AUSTIN, Texas – Texas coach Mack Brown needs something to turn around a season teetering on collapse.
How about the Nebraska Cornhuskers?
No. 7 Nebraska (5-0, 1-0 Big 12) will be favored to beat Texas (3-2) next weekend in Lincoln, but there's no escaping history that shows Texas and Brown have had little trouble with the Cornhuskers since the berth of the Big 12.
Brown is 7-1 against Nebraska since 1998, including several of his biggest wins with the Longhorns.
And don't think Brown, who cut his coaching teeth against Nebraska in the old Big 8 conference as an assistant at Iowa State and Oklahoma, isn't quietly proud of that record.
With Nebraska bolting the Big 12 for the Big Ten next season, next Saturday could be the last time these league heavyweights play each other.
"I'm sorry that Texas and Nebraska won't be playing in the future," Brown said.
With that record, it's easy to see why. Brown also has deep respect for a program that he considers among the greats in the game.
In 1979, Brown left a job at Memphis to go to Iowa State specifically so he could coach against Nebraska's Tom Osborne and Oklahoma's Barry Switzer.
"They were winning and I wanted to see how they did it ... Coach Osborne was a guy who I wanted to be just like him," Brown said.
The young coach marveled not just at the success on the field but also the Nebraska fan support.
"They were all wearing red before fans did that sort of stuff," Brown said.
"Everything they had," he said, "is what I wanted."
Once he got to Texas, Brown started beating Nebraska. Again and again and again — in agonizing fashion for Huskers fans.
In 1998, Brown took his first Texas team into Lincoln and ended the Cornhuskers' 47-game home winning streak. Nebraska beat Texas in the 1999 Big 12 championship, but Brown has been getting the best of the Huskers ever since.
In 2002, Texas returned to Lincoln and did it again, snapping the Huskers' 26-game home winning streak. For 11 years, the only team to go into Lincoln and win was Texas.
Texas started its run of dominance over Nebraska in 1996, when the Longhorns, three-touchdown underdogs, shocked the defending national champions 37-27 in the Big 12 championship game.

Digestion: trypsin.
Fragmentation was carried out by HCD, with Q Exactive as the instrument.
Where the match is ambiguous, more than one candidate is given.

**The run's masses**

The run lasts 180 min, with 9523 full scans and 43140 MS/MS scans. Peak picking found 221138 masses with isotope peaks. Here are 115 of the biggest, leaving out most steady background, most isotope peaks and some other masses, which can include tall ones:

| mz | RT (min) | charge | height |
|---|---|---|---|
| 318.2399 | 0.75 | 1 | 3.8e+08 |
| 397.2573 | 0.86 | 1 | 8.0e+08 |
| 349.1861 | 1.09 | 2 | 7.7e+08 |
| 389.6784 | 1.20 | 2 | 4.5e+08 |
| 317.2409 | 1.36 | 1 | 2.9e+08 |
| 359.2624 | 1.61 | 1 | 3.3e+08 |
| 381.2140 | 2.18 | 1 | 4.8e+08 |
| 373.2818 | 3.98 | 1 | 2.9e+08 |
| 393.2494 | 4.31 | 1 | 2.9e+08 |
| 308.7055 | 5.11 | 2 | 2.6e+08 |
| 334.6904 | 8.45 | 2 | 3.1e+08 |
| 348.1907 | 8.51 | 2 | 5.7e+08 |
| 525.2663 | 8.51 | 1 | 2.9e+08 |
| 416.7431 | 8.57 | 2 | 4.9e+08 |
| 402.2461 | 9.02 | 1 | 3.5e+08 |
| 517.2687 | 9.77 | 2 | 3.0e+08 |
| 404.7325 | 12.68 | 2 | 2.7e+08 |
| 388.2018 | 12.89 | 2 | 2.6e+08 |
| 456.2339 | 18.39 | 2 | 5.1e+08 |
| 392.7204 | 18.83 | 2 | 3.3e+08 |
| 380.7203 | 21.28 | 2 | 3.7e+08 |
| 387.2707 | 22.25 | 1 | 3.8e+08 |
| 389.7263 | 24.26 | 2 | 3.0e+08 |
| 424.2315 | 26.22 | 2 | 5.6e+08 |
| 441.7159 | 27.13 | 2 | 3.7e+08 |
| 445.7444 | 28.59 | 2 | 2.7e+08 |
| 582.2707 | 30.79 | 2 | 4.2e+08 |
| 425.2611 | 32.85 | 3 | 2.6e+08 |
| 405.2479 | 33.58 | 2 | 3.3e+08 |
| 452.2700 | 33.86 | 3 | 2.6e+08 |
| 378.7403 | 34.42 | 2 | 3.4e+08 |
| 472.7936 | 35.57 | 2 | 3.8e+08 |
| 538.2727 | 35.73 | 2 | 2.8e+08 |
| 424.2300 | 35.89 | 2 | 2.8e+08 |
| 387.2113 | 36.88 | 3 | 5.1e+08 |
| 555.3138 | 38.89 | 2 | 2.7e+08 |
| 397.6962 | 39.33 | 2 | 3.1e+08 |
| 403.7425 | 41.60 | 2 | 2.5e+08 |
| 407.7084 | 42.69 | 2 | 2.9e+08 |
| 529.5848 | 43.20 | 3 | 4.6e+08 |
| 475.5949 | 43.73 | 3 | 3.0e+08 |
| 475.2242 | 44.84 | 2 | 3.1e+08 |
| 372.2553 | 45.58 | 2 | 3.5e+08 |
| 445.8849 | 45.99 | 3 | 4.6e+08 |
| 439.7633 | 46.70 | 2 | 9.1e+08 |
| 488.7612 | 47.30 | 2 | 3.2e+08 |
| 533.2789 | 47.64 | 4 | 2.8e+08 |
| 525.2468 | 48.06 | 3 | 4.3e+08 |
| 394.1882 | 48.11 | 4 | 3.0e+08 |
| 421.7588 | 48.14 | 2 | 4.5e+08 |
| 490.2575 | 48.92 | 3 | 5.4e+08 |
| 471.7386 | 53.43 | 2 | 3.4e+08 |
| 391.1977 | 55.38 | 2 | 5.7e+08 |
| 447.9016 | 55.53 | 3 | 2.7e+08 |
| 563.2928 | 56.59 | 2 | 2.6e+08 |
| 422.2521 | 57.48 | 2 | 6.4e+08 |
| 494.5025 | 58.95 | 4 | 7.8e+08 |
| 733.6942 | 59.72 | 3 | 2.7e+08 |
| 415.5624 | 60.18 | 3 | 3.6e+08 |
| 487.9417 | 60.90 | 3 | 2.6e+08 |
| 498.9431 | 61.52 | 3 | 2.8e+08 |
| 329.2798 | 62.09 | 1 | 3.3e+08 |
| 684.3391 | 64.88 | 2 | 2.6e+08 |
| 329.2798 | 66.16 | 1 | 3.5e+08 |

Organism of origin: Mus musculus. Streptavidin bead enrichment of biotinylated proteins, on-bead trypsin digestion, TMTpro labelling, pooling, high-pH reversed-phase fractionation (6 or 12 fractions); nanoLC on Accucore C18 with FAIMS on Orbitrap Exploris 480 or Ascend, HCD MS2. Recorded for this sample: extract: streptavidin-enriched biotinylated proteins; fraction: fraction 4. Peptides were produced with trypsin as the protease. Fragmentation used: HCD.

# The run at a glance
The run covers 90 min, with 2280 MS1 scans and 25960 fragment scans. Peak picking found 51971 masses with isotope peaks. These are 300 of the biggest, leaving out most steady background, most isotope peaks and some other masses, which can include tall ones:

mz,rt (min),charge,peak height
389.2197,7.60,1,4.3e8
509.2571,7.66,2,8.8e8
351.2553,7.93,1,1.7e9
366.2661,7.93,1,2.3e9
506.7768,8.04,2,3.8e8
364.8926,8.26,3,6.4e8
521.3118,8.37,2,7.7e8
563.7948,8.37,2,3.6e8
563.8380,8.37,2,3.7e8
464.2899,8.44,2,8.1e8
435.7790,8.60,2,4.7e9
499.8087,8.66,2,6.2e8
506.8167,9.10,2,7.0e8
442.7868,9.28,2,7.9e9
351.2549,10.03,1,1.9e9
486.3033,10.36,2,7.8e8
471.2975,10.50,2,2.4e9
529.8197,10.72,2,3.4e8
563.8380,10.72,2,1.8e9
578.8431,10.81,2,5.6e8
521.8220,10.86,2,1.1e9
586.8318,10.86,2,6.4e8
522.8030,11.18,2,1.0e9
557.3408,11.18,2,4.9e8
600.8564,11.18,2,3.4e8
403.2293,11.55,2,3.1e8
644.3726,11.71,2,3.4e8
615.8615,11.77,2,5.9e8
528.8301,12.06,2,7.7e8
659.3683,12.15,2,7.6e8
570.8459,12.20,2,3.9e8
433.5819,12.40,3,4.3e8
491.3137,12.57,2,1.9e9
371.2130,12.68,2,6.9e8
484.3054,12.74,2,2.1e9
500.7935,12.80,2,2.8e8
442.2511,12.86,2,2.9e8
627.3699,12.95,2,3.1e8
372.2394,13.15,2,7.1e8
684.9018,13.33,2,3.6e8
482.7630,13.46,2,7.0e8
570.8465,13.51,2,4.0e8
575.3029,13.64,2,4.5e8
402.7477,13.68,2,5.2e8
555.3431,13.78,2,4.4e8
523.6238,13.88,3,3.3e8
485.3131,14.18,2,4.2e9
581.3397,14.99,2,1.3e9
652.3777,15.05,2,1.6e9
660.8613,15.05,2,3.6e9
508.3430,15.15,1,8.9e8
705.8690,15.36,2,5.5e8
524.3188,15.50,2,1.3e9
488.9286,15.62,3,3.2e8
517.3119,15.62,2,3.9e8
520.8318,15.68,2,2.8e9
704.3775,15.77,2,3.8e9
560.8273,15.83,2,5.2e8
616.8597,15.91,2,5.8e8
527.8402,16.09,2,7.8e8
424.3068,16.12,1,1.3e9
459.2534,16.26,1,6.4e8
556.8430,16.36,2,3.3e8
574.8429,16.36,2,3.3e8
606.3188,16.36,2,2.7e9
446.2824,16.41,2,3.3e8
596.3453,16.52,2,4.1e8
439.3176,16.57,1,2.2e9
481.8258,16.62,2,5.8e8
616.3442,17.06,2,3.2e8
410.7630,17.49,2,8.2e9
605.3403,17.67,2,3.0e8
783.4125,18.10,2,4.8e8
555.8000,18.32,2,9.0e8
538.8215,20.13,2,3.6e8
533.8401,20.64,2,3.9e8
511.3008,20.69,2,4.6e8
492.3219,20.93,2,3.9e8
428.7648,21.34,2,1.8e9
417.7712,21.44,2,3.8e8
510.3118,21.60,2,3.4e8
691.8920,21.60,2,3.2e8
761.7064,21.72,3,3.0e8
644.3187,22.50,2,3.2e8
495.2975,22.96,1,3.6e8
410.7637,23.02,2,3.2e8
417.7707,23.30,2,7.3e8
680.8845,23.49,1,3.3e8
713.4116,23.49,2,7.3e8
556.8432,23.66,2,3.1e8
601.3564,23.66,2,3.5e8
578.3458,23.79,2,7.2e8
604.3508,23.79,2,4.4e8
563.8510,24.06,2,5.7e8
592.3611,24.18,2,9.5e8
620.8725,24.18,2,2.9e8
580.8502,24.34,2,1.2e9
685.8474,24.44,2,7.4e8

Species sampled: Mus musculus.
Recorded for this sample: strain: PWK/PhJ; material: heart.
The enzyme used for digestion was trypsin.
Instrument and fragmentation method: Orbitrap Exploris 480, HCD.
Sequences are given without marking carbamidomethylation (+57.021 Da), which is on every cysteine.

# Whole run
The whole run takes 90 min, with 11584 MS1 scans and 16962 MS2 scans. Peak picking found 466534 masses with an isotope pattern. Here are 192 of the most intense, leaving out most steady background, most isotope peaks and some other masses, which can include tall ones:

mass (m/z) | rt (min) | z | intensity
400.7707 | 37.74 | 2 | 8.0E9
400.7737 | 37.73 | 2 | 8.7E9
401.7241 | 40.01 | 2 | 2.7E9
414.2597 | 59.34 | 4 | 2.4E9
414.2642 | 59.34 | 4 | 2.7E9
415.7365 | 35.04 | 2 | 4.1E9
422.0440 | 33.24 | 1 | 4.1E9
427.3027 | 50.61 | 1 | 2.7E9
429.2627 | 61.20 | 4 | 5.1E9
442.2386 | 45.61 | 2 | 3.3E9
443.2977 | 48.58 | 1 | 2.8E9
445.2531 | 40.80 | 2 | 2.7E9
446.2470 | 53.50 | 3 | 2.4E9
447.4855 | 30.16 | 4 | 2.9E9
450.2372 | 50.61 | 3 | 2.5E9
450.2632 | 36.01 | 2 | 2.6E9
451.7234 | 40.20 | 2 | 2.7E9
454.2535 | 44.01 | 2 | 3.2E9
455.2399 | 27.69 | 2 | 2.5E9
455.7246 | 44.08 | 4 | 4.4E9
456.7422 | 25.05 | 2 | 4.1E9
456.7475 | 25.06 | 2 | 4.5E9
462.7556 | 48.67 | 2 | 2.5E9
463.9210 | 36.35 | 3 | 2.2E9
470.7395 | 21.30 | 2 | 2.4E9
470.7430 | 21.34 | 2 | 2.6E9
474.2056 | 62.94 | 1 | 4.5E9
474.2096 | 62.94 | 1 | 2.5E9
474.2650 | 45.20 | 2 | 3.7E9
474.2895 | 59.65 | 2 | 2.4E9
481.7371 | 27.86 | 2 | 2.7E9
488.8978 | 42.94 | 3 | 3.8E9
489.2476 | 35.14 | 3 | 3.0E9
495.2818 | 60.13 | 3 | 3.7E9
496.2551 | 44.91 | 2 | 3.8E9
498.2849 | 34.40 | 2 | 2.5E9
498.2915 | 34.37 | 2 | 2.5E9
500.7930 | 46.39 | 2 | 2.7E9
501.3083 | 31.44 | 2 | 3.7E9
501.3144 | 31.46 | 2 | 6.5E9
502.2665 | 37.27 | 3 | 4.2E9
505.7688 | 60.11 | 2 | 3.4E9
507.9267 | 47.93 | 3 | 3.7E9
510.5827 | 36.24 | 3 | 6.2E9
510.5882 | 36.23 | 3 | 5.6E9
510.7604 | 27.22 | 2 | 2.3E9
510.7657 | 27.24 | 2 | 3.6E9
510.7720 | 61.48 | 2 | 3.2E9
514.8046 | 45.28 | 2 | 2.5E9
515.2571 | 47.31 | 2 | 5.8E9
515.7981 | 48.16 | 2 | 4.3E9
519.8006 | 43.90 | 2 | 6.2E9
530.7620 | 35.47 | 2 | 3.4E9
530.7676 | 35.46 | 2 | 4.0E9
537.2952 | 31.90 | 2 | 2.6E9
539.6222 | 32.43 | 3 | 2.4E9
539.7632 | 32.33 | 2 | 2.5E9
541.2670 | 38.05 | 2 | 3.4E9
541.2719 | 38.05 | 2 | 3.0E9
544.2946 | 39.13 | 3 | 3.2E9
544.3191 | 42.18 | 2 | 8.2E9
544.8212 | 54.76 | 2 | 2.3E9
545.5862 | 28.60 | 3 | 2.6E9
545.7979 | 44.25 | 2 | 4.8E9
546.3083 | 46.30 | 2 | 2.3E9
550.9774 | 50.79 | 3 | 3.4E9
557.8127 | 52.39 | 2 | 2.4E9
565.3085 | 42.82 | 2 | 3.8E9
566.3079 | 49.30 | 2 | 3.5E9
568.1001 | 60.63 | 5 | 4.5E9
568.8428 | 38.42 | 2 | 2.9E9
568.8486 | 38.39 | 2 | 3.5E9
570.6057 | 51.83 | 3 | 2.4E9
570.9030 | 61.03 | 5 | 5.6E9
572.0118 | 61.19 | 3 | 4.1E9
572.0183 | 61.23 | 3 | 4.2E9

Brown knows the Longhorns will play a Nebraska program itching to unleash 14 years of payback and sensing a wounded Texas team primed for a pounding.
Brown expects his last trip into Lincoln to be a memorable one.
"Now we're on the edge of history," Brown said. "For a young guy who grew up in Cookeville, Tenn. ... Nebraska is still big to me. It's still a moment that regardless of how we play and how the game comes out, there are moments in your life that are historical and you will remember them. I'll remember going to Nebraska for the last time."
Texas has its problems with an offense struggling to score touchdowns. Quarterback Garrett Gilbert has yet to produce the sort of game-saving magic that defined Colt McCoy's career.
McCoy beat Nebraska three times. The last win came in last season's Big 12 championship game when game officials put 1 second back on the clock after a pass out of bounds, allowing Texas to kick the winning field goal — angering the Huskers and coach Bo Pelini.
The Texas defense also has struggled the past two weeks, with sloppy play helping UCLA and Oklahoma put together game-changing scoring drives.
Brown has shown he can fix problems post-Oklahoma. He is 12-0 in the first game after the biggest game on Texas' schedule every season, with five of those wins coming against ranked teams.
Nebraska will be the highest-ranked opponent of that bunch and it will be the first time since 2002 that Texas had to play a ranked team on the road after facing the Sooners.
Win and Texas ends a two-game crisis — and the rivalry — with another heartbreaker for Nebraska.
Lose and the Longhorns are stuck in the long slog of a rebuilding year just one season after they played for the national championship.
"Games like this one are games coaches live for," Brown said. "You want that moment. You want that chance. Everything will be against us. That's a cool challenge for these coaches and a team that's got some growing up to do."